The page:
[8]). While order of convergence and simplicity of implementation are desired features of a numerical scheme,
its stability is a required feature to avoid a possible explosion of the numerical solution. Recent years have marked
many advances in the investigation of stability of numerical schemes for SDEs (e.g.,[1, 6, 7, 9])
Definition 1.1 The equilibrium position, Z(t) ? 0, is said to be mean square stable if for every > 0, there
exists a ?1 > 0 such that
Z(t) < where Z(t) =
that
for all t ? 0 and |Z0 | < ?1
(2)
E|Z(t)|2 , in which E stands for the expected value. Moreover, if there exists a ?2 > 0 such
lim Z(t) = 0
t??
for all |Z0 | < ?2
then the equilibrium position is said to be asymptotically mean square stable.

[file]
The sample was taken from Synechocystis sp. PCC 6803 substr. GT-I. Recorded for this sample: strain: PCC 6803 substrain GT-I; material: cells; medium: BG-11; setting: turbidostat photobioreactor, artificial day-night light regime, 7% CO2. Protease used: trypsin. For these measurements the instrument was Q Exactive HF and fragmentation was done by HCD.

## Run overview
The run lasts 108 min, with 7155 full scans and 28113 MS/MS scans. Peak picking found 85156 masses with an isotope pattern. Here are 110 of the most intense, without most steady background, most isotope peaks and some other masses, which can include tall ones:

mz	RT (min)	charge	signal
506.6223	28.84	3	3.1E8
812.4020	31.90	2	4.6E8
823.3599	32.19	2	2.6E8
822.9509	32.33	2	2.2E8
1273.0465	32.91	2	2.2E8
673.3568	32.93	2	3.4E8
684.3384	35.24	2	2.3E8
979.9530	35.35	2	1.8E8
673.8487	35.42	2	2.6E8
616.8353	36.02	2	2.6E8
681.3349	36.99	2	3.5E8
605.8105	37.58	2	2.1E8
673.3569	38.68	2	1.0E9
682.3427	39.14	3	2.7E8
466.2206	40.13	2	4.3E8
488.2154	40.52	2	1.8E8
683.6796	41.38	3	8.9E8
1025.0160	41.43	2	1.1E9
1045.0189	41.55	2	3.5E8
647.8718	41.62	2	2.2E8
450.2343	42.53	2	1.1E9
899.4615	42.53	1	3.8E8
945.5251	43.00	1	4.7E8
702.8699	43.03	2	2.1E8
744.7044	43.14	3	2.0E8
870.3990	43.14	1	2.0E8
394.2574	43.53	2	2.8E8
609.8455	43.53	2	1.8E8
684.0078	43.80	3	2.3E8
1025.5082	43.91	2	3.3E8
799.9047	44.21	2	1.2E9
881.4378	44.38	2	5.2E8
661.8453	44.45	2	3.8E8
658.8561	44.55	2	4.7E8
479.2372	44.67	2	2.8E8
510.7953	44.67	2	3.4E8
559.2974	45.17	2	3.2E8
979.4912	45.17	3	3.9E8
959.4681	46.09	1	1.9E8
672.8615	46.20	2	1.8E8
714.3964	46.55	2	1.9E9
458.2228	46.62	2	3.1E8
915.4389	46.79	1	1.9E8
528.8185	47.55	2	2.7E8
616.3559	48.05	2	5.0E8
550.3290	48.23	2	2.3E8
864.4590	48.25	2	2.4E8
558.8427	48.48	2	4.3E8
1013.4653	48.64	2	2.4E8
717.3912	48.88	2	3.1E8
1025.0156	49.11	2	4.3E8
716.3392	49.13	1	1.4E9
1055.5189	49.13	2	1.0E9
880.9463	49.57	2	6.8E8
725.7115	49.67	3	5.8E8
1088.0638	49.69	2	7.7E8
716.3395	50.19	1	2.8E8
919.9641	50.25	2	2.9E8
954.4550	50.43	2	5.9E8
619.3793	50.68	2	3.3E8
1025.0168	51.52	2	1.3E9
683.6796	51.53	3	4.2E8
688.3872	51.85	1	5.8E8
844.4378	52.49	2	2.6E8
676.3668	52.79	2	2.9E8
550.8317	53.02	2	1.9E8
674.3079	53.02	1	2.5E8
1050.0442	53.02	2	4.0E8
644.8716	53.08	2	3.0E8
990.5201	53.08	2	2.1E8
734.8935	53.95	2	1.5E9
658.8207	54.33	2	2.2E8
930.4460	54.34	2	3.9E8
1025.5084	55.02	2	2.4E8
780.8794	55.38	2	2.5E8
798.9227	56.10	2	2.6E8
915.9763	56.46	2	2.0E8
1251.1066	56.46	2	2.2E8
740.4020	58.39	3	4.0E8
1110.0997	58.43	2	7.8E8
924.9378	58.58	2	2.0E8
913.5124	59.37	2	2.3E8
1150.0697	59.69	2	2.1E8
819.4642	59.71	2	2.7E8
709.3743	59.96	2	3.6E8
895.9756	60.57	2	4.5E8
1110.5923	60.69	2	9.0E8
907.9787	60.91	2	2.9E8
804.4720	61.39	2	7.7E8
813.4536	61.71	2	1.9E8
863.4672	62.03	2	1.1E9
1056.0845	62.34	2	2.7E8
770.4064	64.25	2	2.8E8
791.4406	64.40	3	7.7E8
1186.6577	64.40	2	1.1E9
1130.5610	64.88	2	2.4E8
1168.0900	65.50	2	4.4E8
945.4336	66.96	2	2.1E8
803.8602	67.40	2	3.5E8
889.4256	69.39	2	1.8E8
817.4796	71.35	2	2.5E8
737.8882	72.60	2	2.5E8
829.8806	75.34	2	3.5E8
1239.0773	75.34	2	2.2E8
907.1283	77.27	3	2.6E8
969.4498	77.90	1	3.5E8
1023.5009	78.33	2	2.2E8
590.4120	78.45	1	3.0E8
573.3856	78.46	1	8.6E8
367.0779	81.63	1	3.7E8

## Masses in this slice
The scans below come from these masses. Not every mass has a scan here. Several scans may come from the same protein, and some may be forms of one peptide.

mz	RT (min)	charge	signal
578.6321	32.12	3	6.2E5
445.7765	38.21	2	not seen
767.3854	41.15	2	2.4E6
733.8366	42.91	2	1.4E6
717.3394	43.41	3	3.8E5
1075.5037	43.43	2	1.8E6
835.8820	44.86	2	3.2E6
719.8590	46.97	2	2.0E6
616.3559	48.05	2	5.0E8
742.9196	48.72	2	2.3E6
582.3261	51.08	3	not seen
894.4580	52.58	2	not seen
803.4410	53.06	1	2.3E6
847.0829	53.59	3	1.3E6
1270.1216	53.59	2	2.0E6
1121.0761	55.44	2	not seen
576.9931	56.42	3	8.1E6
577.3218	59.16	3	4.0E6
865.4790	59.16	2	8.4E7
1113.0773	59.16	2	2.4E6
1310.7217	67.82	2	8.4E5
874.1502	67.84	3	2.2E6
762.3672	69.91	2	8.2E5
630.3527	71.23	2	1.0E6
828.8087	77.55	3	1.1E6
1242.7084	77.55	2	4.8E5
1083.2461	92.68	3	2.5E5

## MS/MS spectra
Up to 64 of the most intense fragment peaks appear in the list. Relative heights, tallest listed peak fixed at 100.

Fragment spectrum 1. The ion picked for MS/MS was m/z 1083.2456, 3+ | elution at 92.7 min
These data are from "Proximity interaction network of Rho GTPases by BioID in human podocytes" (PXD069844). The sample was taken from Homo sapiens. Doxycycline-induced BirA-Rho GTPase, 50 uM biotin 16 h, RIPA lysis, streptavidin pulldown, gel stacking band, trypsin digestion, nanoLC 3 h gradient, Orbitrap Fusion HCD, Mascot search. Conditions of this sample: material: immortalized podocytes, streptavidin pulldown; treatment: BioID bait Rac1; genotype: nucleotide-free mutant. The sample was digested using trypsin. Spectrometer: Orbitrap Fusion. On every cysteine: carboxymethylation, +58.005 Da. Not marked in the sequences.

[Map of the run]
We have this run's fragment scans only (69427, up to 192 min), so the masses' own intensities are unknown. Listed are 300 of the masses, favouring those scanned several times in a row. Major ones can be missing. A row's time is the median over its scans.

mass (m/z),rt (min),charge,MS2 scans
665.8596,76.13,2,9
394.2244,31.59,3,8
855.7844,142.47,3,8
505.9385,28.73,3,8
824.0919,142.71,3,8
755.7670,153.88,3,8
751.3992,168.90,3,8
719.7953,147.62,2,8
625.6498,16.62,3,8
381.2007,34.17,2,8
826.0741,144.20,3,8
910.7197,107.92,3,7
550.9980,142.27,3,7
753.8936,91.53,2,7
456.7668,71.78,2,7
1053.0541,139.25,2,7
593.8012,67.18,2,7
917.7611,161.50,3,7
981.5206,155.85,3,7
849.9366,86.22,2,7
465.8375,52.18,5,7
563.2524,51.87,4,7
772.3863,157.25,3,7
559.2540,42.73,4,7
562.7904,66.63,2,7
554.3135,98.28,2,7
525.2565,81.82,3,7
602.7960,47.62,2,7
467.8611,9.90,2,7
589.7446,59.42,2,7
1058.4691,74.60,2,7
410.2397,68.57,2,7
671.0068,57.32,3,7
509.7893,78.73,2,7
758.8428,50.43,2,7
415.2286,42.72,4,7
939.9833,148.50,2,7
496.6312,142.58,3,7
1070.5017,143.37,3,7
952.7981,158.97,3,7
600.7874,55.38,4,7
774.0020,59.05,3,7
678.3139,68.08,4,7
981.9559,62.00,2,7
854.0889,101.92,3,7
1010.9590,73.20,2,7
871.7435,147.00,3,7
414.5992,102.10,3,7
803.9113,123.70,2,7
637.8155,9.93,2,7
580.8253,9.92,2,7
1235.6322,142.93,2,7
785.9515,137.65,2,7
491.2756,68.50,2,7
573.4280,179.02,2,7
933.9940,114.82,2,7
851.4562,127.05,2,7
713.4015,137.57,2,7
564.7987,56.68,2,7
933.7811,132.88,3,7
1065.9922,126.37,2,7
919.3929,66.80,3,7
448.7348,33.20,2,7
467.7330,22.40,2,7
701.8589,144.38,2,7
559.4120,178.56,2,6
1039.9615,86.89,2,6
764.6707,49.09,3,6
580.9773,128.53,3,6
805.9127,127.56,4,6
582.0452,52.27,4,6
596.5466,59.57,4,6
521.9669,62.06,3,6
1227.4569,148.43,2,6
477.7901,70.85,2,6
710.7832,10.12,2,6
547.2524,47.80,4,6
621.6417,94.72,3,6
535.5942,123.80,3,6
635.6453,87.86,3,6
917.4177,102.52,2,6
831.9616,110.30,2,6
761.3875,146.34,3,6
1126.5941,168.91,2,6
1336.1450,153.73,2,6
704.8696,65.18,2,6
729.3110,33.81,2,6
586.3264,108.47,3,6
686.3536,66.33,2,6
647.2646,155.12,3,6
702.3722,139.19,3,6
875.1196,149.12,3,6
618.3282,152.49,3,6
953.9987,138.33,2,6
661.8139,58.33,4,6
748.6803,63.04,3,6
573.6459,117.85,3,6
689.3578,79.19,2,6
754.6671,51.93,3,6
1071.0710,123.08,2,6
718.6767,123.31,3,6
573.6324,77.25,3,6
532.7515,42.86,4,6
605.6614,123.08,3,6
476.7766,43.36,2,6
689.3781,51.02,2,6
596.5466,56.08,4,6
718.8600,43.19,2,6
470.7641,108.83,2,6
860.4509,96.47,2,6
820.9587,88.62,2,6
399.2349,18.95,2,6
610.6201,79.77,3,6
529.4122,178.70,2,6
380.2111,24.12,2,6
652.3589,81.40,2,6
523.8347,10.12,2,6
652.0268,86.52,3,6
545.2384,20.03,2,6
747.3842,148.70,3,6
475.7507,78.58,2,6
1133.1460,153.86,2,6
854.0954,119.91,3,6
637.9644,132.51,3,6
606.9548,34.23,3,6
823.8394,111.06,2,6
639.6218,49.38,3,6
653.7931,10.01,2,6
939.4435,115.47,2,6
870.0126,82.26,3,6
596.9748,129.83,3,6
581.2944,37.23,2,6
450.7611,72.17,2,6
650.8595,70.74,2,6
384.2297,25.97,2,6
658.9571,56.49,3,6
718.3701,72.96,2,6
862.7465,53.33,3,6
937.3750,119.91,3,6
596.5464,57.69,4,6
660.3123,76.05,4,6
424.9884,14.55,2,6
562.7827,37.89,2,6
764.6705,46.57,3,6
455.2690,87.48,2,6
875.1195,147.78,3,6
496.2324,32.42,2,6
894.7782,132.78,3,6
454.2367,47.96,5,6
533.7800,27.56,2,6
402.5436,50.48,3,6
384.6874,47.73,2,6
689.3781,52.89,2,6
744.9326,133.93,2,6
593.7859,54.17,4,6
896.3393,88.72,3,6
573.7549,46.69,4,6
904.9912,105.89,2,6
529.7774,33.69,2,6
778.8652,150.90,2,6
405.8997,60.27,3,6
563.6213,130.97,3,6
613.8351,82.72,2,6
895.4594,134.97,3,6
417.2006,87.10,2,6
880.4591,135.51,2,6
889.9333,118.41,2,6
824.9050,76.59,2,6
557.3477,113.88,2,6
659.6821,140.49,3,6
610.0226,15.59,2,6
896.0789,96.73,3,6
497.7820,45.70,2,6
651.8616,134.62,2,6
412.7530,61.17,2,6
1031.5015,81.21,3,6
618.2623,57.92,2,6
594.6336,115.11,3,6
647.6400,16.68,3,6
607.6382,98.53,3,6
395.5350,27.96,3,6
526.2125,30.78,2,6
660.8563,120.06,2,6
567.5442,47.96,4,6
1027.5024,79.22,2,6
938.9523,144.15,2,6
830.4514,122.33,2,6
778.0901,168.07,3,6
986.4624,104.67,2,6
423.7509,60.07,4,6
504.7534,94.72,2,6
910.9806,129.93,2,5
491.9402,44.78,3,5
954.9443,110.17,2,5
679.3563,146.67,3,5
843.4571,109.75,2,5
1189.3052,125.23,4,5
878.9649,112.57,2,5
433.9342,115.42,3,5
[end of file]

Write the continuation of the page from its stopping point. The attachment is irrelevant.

Definition 1.2 Suppose that the equilibrium position of equation (1) is mean square stable. Then a numerical
scheme that produces the iterations {Zn } to approximate the solution Z(tn ) is said to be mean square stable if
lim Zn = 0
n??
c 2004 WILEY-VCH Verlag GmbH & Co. KGaA, Weinheim
378
Marwan Abukhaled: Stability of Weak Schemes for SD Systems
Saito and Mitsui established mean square stability criteria for Euler-Maruyama scheme when applied to certain
types of 2-dimensional SD systems with one multiplicative noise [10]. In this paper, mean square stability of a
class of Runge-Kutta schemes when applied to same types of SD systems will be investigated. In section 2, we
will have a brief look at the class of Runge-Kutta methods under investigation. In section 3, a closer look at the
meaning of mean square stability for 2-dimensional SD systems will be given. In section 4, we define numerical
mean square stability and describe the restrictions under which a class of Runge-Kutta schemes is mean square